Dubai will overcome its debt maturities in 2012 with the help of internal cash flow, asset sale and market refinancing, said a report.
Lebanese Bank Audi analysts said in a report that Dubai is indeed likely to be able to manage the rollover of its 2012 debt maturities through a combination of internal cash generation, potential asset sales and market refinancing.
Investment bank JP Morgan also said in a report last month that Dubai's government-related entities (GREs) can pay down or refinance nearly $14 billion in debt maturing in 2012 with relative ease.
“The $14-billion wall of debt maturities at Dubai GREs next year is not nearly as daunting as the headline number suggests," JP Morgan analyst Zafar Nazim said in the report.
The Lebanese bank’s analysts said that Dubai’s different sectors gained from the spillover effects of Arab Spring.
“The Arab Spring has indeed diverted tourists, businesses and financial capital into Dubai while a significant headway has been made on debt restructuring in the emirate’s government-related entities (GREs),” they said.
“There is no doubt that the Arab Spring of 2011 brought an influx of business, trade and human flows to the Emirates and boosted aggregate demand but the global economic slowdown and the ongoing oversupply of property are believed to be persistently weighing on the near-term economic outlook. It’s within this context that international institutions have adopted moderate output and price assumptions for the year ahead. For the Emirates, regional turmoil seems to have a silver lining,” analysts said in the report.
The UAE also benefited from increased investments looking for diversification within the region, along with the spillover effects of higher oil prices benefiting the economy as a hydrocarbon exporter on the background of abundant oil and gas reserves, said the analysts at Bank Audi– the largest bank in Lebanon by assets and customer deposits.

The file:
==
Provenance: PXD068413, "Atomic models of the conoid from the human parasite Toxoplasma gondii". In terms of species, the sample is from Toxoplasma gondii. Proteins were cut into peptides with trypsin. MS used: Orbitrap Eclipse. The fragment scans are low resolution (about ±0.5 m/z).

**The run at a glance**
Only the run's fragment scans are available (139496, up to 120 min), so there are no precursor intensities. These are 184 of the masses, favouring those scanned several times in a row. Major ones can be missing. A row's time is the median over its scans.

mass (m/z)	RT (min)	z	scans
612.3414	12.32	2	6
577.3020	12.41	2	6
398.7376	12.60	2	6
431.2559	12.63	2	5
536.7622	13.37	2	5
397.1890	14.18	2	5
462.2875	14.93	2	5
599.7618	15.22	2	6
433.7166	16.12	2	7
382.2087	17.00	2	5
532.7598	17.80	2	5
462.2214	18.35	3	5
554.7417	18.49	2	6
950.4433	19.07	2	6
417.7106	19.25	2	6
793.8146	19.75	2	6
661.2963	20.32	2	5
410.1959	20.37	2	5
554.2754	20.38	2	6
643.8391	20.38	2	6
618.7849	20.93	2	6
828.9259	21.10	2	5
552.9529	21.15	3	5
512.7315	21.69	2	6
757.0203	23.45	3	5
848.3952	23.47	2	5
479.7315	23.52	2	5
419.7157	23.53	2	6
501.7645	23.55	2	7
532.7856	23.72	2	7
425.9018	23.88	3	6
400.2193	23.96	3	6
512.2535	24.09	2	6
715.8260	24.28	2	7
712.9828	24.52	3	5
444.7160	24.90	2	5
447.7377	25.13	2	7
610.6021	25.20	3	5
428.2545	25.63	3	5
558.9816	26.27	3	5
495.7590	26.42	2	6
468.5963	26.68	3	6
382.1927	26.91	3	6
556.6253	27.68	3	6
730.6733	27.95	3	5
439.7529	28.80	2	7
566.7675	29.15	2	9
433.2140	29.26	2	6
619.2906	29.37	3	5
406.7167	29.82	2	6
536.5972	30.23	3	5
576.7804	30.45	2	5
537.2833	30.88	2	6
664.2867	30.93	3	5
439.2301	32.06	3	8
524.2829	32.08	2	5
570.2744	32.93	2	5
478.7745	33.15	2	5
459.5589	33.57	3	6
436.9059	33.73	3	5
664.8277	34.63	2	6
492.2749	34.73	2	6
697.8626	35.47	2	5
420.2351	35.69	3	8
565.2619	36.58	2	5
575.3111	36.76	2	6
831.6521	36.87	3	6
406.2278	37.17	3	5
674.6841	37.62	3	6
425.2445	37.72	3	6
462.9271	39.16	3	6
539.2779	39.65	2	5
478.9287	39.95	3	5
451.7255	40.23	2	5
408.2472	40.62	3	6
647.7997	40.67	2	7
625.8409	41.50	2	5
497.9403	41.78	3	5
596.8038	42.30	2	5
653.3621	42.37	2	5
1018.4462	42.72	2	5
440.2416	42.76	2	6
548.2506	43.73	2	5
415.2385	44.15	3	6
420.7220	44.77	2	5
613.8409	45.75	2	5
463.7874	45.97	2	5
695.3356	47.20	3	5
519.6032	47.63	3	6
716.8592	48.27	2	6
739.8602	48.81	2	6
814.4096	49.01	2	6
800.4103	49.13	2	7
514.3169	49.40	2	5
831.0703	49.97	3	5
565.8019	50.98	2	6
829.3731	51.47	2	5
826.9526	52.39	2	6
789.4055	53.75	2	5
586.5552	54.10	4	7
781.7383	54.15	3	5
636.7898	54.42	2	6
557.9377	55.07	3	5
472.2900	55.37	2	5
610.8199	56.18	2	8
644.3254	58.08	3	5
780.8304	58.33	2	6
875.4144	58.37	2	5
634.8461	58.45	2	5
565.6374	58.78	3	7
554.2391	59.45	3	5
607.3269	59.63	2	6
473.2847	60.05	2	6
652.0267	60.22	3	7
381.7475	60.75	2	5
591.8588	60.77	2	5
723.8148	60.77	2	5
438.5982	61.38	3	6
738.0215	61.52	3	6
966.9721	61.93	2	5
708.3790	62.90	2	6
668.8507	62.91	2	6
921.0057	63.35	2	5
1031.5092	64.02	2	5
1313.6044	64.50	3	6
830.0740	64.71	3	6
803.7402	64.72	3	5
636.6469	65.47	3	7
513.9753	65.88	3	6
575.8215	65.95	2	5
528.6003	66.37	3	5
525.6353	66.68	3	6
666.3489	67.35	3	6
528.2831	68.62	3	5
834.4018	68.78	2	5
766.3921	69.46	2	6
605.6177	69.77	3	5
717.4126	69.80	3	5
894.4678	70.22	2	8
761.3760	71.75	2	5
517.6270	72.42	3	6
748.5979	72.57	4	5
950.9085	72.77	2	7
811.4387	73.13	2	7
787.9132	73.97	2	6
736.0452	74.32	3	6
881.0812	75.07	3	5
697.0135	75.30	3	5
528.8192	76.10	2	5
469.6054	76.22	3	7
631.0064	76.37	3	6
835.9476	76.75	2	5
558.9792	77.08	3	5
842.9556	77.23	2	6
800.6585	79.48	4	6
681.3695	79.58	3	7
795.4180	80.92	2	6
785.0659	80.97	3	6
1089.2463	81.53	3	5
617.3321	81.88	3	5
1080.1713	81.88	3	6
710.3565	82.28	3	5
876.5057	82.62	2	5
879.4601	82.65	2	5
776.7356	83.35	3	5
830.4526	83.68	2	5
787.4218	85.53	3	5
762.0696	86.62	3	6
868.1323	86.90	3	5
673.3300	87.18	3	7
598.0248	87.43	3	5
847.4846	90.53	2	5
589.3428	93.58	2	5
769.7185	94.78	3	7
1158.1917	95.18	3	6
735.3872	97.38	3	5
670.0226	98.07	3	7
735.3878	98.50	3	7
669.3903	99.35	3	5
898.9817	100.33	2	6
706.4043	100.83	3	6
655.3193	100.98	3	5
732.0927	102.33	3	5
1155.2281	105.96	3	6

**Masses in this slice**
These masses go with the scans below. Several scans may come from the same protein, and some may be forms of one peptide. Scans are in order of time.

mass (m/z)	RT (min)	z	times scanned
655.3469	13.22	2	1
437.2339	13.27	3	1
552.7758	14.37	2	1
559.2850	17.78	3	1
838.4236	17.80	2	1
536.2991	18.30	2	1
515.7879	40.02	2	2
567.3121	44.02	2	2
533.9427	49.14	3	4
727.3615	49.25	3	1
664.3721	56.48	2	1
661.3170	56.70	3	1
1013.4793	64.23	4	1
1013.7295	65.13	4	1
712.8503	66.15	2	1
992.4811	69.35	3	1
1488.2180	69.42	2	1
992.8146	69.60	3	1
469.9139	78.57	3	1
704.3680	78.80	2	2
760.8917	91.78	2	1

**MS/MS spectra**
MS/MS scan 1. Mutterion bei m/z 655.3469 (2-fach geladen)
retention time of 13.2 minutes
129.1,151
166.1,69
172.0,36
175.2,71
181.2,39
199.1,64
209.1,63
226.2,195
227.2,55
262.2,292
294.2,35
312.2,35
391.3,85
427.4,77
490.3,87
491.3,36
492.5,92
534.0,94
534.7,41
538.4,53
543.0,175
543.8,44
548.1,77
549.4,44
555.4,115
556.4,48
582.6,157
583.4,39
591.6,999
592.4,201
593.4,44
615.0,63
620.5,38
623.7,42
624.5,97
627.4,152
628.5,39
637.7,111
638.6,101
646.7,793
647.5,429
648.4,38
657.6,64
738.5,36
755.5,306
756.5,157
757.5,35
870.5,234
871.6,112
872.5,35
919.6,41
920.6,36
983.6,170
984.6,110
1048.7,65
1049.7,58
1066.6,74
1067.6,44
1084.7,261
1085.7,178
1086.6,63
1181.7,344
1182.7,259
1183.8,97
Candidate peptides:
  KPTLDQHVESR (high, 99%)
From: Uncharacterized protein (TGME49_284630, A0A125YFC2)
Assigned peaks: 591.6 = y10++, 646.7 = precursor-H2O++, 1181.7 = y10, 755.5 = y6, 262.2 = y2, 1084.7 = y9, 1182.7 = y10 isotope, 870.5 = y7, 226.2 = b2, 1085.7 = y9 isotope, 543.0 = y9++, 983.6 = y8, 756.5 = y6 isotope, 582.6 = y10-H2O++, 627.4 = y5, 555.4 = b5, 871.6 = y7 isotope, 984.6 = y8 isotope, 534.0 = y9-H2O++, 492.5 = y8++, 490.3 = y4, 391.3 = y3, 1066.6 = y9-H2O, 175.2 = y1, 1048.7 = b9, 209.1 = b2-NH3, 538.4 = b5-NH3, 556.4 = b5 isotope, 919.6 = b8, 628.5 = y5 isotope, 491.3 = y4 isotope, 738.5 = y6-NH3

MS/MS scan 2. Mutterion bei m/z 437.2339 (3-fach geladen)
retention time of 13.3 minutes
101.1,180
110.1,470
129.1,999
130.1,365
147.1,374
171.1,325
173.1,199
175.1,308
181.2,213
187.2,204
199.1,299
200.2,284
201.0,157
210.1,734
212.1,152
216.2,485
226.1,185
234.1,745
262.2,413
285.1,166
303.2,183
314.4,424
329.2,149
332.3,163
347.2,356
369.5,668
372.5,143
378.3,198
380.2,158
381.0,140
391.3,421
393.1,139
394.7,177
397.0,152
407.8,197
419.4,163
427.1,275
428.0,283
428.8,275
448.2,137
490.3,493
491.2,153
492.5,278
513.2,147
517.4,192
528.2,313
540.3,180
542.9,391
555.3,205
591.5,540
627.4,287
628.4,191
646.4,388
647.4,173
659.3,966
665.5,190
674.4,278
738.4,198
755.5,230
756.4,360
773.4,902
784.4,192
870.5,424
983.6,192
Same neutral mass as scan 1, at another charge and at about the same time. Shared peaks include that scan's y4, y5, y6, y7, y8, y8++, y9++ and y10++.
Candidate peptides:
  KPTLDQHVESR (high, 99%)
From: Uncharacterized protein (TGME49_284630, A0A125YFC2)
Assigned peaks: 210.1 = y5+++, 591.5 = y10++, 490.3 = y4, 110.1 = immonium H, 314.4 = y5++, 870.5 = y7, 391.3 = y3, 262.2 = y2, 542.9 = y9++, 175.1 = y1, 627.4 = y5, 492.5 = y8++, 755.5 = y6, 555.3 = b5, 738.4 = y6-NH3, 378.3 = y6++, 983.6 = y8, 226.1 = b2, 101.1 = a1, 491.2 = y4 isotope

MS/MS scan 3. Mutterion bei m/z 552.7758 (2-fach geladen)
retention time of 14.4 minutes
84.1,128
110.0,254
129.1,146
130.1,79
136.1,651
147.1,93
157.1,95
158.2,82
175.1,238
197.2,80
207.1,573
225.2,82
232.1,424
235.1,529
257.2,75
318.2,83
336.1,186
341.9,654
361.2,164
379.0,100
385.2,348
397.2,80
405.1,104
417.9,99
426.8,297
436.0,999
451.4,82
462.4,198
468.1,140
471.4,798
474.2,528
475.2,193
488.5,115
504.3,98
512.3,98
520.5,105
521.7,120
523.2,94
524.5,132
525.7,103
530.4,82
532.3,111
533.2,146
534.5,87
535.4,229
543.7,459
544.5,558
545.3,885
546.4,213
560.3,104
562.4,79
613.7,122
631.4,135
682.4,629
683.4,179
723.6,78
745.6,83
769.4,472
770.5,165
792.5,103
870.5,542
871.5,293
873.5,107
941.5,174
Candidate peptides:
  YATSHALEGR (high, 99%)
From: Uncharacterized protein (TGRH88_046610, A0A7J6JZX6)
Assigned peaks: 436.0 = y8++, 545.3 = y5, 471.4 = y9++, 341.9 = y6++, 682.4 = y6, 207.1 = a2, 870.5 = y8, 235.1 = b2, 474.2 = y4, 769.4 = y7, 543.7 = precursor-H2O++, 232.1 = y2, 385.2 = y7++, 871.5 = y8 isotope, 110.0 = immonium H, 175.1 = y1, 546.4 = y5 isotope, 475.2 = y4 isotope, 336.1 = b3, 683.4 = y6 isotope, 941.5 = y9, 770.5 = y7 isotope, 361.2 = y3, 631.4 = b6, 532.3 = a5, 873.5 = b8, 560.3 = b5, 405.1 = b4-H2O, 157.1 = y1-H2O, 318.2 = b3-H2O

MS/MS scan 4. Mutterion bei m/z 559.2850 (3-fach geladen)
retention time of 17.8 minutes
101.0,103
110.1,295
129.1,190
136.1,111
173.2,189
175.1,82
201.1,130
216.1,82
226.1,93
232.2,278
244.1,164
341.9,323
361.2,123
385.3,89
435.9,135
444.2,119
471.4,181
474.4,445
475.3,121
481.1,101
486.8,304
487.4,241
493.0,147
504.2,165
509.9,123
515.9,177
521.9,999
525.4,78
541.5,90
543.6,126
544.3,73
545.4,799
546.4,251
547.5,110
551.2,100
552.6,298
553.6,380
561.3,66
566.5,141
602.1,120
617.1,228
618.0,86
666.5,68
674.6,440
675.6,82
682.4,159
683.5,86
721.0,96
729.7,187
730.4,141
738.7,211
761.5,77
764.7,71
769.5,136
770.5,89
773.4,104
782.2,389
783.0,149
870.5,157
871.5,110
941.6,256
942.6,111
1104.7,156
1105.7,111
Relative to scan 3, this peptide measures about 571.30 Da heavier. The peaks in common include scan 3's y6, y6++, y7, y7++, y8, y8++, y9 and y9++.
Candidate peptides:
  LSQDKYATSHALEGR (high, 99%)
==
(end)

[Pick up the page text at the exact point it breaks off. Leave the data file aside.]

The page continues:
The UAE economy, according to the analysts, is recovering from previous headwinds, driven by a pick-up in trade, tourism and public spending, supported by higher oil prices. Real GDP recorded a sound
3.3 per cent growth in 2011, with nominal output regaining its pre-crisis level of $360 billion (Dh1.32 trillion).
Commenting on the financial sector, they said that the UAE is in a better posture to weather adverse shocks and global headwinds on the background of new banking sector legislation and improving domestic conditions which should help UAE-based banks to gradually overcome asset quality and loan exposure issues.
At the property sector level, the stabilisation of the UAE real estate market conditions suggest the market has somehow bottomed out, with a potential pickup in activity in the year to come, the analysts added.
The Bank Audi analysts said that the UAE real estate sector has benefited from the economy’s safe-haven status amid regional turmoil and also some internal positive factors last year.
The UAE government’s decision in June 2011 to extend visas for real estate investors from six to three years, consistent drop in mortgage rates and higher oil prices all helped the property sector, resulting in property prices in some areas stop falling last year.
The government has been cutting its spending on construction related projects due to concerns about the significant oversupply in the property market, an increase in the country’s financial commitments and the slowdown in global economic conditions.
Looking forward, the report said delay in handover in Abu Dhabi in 2011 will only exacerbate the volume of new supply delivered and consequently rents could come again under further downward pressure.
It also said also leasing prices in Abu Dhabi’s office market fell in 2011 with some 455,750 square metres of new supply entering the market. Leasing rates for offices are expected to further slide in 2012 with some 650,350 square metres of office space expected to enter the market.
However, the analysts warned that the real estate sector is not out of the woods yet with a near term market recovery highly unlikely, putting continuing pressure on asset quality of banks.